ABSTRACT: Prostate cancer (Pca) is a heterogeneous disease; its etiology appears to be related to genetic and epigenetic factors. Radiotherapy and hormone manipulation are effective treatments, but many tumors will progress despite these treatments. Molecular imaging provides novel opportunities for image-guided optimization and management of these treatment modalities. Here we reviewed the advances in targeted imaging of key biomarkers of androgen receptor signaling pathways. A computerized search was performed to identify all relevant studies in Medline up to 2013. There are well-known limitations and inaccuracies of current imaging approaches for monitoring biological changes governing tumor progression. The close integration of molecular biology and clinical imaging could ease the development of new molecular imaging agents providing novel tools to monitor a number of biological events that, until a few years ago, were studied by conventional molecular assays. Advances in translational research may represent the next step in improving the oncological outcome of men with Pca who remain at high risk for systemic failure. This aim may be obtained by combining the anatomical properties of conventional imaging modalities with biological information to better predict tumor response to conventional treatments.
    Full-text · Article · Oct 2013 · BioMed Research International
  • Source
    [Show abstract] [Hide abstract]
    ABSTRACT: In the past two decades, monoclonal antibodies have become one of the important therapeutic modalities for the treatment of cancer. Antibody engineering has immensely contributed to the development of antibody-based cancer therapy. The use of recombinant DNA technology has aided the molecular engineering of antibodies in various ways to improve their efficacy, and to counter various challenges posed in the rational designing of high-impact therapeutics for the treatment of a wide spectrum of malignancies. Such engineering of antibodies has been possible mainly due to their inherent plastic and multidomain structure, which makes it amenable to various modifications. This review highlights the advances in the field of antibody engineering which have enabled the use of antibodies for cancer immunotherapy.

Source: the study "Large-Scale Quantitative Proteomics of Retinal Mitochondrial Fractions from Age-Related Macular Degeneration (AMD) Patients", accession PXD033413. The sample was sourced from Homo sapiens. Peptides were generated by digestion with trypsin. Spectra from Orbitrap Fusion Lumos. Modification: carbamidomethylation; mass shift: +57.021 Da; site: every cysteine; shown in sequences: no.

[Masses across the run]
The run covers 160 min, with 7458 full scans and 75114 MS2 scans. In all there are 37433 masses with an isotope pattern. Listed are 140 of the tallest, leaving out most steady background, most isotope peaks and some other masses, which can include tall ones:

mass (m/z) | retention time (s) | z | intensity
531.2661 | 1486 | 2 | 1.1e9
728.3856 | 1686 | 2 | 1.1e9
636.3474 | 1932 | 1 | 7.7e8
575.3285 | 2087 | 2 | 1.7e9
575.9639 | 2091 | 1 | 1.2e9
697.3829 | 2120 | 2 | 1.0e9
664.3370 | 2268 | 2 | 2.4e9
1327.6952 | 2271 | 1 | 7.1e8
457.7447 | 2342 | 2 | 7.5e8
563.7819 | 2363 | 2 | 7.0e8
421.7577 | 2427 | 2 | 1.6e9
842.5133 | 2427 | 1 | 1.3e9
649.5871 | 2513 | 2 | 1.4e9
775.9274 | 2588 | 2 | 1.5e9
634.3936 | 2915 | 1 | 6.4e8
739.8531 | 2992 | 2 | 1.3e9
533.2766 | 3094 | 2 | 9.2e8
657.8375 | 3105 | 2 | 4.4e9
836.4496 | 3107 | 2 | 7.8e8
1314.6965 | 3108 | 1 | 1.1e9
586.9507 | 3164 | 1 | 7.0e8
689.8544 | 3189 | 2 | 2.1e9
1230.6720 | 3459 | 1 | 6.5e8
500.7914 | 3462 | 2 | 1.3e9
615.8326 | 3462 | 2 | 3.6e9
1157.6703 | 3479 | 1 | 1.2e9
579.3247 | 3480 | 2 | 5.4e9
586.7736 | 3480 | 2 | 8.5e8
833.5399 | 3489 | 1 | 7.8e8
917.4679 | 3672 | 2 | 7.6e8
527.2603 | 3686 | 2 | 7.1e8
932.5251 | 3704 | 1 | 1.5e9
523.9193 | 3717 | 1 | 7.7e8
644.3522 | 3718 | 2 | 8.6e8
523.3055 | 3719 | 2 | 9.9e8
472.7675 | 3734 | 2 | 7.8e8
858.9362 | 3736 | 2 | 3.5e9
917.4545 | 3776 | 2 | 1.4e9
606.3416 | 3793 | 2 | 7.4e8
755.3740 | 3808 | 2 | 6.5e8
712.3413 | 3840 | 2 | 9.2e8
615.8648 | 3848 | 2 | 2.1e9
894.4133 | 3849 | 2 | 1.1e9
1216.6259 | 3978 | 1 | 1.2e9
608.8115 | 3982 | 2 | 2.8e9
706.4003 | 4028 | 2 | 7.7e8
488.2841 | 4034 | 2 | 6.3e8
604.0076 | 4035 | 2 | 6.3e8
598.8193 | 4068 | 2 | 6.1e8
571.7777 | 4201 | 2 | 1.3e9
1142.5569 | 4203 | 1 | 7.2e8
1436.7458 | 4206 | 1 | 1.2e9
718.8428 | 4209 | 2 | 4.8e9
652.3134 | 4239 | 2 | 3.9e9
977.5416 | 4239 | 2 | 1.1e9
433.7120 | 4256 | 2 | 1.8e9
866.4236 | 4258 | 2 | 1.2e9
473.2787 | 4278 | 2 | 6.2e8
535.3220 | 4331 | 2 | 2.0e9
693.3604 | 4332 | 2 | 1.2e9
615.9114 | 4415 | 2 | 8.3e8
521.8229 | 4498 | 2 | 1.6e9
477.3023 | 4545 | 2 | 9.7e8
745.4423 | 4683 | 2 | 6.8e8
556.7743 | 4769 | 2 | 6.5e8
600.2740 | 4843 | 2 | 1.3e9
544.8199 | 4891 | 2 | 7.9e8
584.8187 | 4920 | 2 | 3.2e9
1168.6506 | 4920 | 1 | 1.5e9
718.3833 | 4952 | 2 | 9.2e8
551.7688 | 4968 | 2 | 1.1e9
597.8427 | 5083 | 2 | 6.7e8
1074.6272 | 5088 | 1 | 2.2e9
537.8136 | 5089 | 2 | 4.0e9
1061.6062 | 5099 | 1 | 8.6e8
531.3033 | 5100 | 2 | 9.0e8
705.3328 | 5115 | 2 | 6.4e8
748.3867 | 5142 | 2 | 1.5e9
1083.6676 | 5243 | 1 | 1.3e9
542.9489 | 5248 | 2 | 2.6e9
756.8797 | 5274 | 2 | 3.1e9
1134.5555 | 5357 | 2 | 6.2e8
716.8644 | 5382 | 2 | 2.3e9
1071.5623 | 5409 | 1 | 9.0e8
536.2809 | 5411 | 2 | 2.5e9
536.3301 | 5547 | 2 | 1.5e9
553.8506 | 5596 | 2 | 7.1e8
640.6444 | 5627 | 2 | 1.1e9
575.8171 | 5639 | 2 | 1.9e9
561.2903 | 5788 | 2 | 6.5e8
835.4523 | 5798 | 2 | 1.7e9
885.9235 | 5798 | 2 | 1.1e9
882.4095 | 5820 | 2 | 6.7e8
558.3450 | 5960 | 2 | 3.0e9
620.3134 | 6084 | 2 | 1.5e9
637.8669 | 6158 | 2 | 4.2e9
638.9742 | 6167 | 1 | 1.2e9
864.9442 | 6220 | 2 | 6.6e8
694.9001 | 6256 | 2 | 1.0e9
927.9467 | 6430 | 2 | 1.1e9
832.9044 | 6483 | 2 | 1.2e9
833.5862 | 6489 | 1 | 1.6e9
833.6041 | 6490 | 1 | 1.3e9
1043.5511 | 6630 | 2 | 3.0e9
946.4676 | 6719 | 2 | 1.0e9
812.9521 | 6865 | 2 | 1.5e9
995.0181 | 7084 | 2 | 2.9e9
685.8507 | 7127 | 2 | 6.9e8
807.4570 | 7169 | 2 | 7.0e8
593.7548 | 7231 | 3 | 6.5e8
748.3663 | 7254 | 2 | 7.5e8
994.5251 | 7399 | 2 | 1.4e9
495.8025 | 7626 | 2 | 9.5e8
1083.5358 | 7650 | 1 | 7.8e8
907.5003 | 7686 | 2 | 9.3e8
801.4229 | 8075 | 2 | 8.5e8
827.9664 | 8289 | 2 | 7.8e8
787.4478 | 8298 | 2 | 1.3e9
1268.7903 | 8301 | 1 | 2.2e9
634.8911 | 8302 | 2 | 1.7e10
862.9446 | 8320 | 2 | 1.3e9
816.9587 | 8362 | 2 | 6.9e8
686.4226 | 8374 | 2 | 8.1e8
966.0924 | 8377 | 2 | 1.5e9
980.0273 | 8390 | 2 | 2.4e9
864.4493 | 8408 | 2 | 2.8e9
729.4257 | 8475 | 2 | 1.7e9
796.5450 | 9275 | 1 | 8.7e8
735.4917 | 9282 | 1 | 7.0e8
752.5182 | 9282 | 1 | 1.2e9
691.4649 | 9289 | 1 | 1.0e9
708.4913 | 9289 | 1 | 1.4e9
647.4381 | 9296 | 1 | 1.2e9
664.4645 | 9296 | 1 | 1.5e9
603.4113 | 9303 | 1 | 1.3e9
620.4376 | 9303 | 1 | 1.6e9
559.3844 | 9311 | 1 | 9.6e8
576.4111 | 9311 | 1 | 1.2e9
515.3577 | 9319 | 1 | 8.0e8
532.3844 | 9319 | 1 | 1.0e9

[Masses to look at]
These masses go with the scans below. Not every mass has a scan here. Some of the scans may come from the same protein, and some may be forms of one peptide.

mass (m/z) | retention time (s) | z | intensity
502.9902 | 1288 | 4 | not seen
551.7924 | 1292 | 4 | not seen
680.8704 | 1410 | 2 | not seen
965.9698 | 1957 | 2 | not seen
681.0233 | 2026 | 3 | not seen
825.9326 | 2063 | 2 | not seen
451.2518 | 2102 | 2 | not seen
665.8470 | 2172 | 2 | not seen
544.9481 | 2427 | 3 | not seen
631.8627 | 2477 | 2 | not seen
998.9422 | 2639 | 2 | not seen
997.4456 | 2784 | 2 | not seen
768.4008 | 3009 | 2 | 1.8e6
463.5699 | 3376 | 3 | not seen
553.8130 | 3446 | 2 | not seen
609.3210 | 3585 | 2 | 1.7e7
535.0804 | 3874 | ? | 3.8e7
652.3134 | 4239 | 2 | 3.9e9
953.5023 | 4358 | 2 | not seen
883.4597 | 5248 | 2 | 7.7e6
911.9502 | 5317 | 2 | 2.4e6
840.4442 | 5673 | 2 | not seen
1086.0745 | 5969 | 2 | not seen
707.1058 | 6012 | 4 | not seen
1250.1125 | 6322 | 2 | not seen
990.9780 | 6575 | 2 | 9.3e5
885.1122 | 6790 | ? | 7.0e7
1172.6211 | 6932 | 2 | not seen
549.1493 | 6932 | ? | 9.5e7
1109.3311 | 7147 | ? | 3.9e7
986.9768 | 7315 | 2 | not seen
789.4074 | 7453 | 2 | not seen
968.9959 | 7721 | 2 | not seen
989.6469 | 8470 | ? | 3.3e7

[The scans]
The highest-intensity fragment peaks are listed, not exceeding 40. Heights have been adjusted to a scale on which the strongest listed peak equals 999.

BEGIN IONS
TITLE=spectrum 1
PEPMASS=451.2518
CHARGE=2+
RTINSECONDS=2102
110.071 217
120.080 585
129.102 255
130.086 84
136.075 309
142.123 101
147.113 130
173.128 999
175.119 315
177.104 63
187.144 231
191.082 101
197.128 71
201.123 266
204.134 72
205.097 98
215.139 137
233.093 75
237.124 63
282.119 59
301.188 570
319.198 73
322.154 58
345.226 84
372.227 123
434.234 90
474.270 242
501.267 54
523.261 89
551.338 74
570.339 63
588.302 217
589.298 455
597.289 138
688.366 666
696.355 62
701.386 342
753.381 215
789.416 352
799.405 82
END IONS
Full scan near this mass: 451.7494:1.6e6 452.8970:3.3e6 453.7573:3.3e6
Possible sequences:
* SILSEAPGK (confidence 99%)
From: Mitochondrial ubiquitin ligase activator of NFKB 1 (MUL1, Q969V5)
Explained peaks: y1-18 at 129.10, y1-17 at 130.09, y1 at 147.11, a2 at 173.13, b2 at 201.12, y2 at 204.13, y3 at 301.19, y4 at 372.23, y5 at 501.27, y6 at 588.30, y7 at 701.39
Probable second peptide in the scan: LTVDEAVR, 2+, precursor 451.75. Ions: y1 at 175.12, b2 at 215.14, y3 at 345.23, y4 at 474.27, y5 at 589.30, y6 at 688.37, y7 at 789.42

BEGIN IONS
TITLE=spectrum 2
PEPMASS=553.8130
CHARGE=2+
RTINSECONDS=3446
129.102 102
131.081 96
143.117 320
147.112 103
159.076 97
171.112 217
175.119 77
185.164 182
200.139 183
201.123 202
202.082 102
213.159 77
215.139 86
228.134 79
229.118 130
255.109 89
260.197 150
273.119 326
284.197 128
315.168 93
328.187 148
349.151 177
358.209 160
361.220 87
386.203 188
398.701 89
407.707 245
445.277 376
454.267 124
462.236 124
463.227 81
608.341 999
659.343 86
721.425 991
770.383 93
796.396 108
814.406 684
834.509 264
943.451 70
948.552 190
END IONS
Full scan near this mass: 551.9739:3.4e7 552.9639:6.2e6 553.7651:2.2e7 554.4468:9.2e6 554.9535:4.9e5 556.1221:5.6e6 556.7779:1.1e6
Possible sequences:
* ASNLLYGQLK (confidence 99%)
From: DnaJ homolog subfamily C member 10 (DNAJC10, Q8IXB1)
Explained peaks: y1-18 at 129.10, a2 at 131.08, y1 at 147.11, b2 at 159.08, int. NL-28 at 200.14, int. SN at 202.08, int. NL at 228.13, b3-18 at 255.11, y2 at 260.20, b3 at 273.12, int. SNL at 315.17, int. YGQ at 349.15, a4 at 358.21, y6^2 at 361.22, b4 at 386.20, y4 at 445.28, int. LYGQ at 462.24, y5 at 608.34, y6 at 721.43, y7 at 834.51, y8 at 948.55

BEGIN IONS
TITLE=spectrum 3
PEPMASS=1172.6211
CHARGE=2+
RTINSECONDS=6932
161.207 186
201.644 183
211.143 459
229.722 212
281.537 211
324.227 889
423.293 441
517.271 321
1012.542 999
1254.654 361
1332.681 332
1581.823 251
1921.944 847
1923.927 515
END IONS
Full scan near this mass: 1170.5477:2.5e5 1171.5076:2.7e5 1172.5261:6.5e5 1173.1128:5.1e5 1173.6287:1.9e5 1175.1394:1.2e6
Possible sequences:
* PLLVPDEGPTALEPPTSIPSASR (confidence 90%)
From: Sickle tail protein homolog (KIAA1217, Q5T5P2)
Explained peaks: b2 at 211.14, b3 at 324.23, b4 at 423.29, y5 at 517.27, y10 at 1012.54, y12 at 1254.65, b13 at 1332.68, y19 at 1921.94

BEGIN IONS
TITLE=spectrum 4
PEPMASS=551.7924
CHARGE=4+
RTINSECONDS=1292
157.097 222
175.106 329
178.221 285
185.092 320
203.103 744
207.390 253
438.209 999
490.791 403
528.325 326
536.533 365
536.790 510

Preview · Article · Jun 2009 · Current science
  • Source
    [Show abstract] [Hide abstract]
    ABSTRACT: Anticancer drugs are often nonselective antiproliferative agents (cytotoxins) that preferentially kill dividing cells by attacking their DNA at some level. The lack of selectivity results in significant toxicity to noncancerous proliferating cells. These toxicities along with drug resistance exhibited by the solid tumors are major therapy limiting factors that result into poor prognosis for patients. Prodrug and conjugate design involves the synthesis of inactive drug derivatives that are converted to an active form inside the body and preferably at the site of action. Classical prodrug and conjugate design have focused on the development of prodrugs that can overcome physicochemical (e.g., solubility, chemical instability) or biopharmaceutical problems (e.g., bioavailability, toxicity) associated with common anticancer drugs. The recent targeted prodrug and conjugate design, on the other hand, hinge on the selective delivery of anticancer agents to tumor tissues thereby avoiding their cytotoxic effects on noncancerous cells. Targeting strategies have attempted to take advantage of low extracellular pH, elevated enzymes in tumor tissues, the hypoxic environment inside the tumor core, and tumor-specific antigens expressed on tumor cell surfaces. The present review highlights recent trends in prodrug and conjugate rationale and design for cancer treatment. The various approaches that are currently being explored are critically analyzed and a comparative account of the advantages and disadvantages associated with each approach is presented.
    Full-text · Article · Feb 2008 · Current Medicinal Chemistry
Show more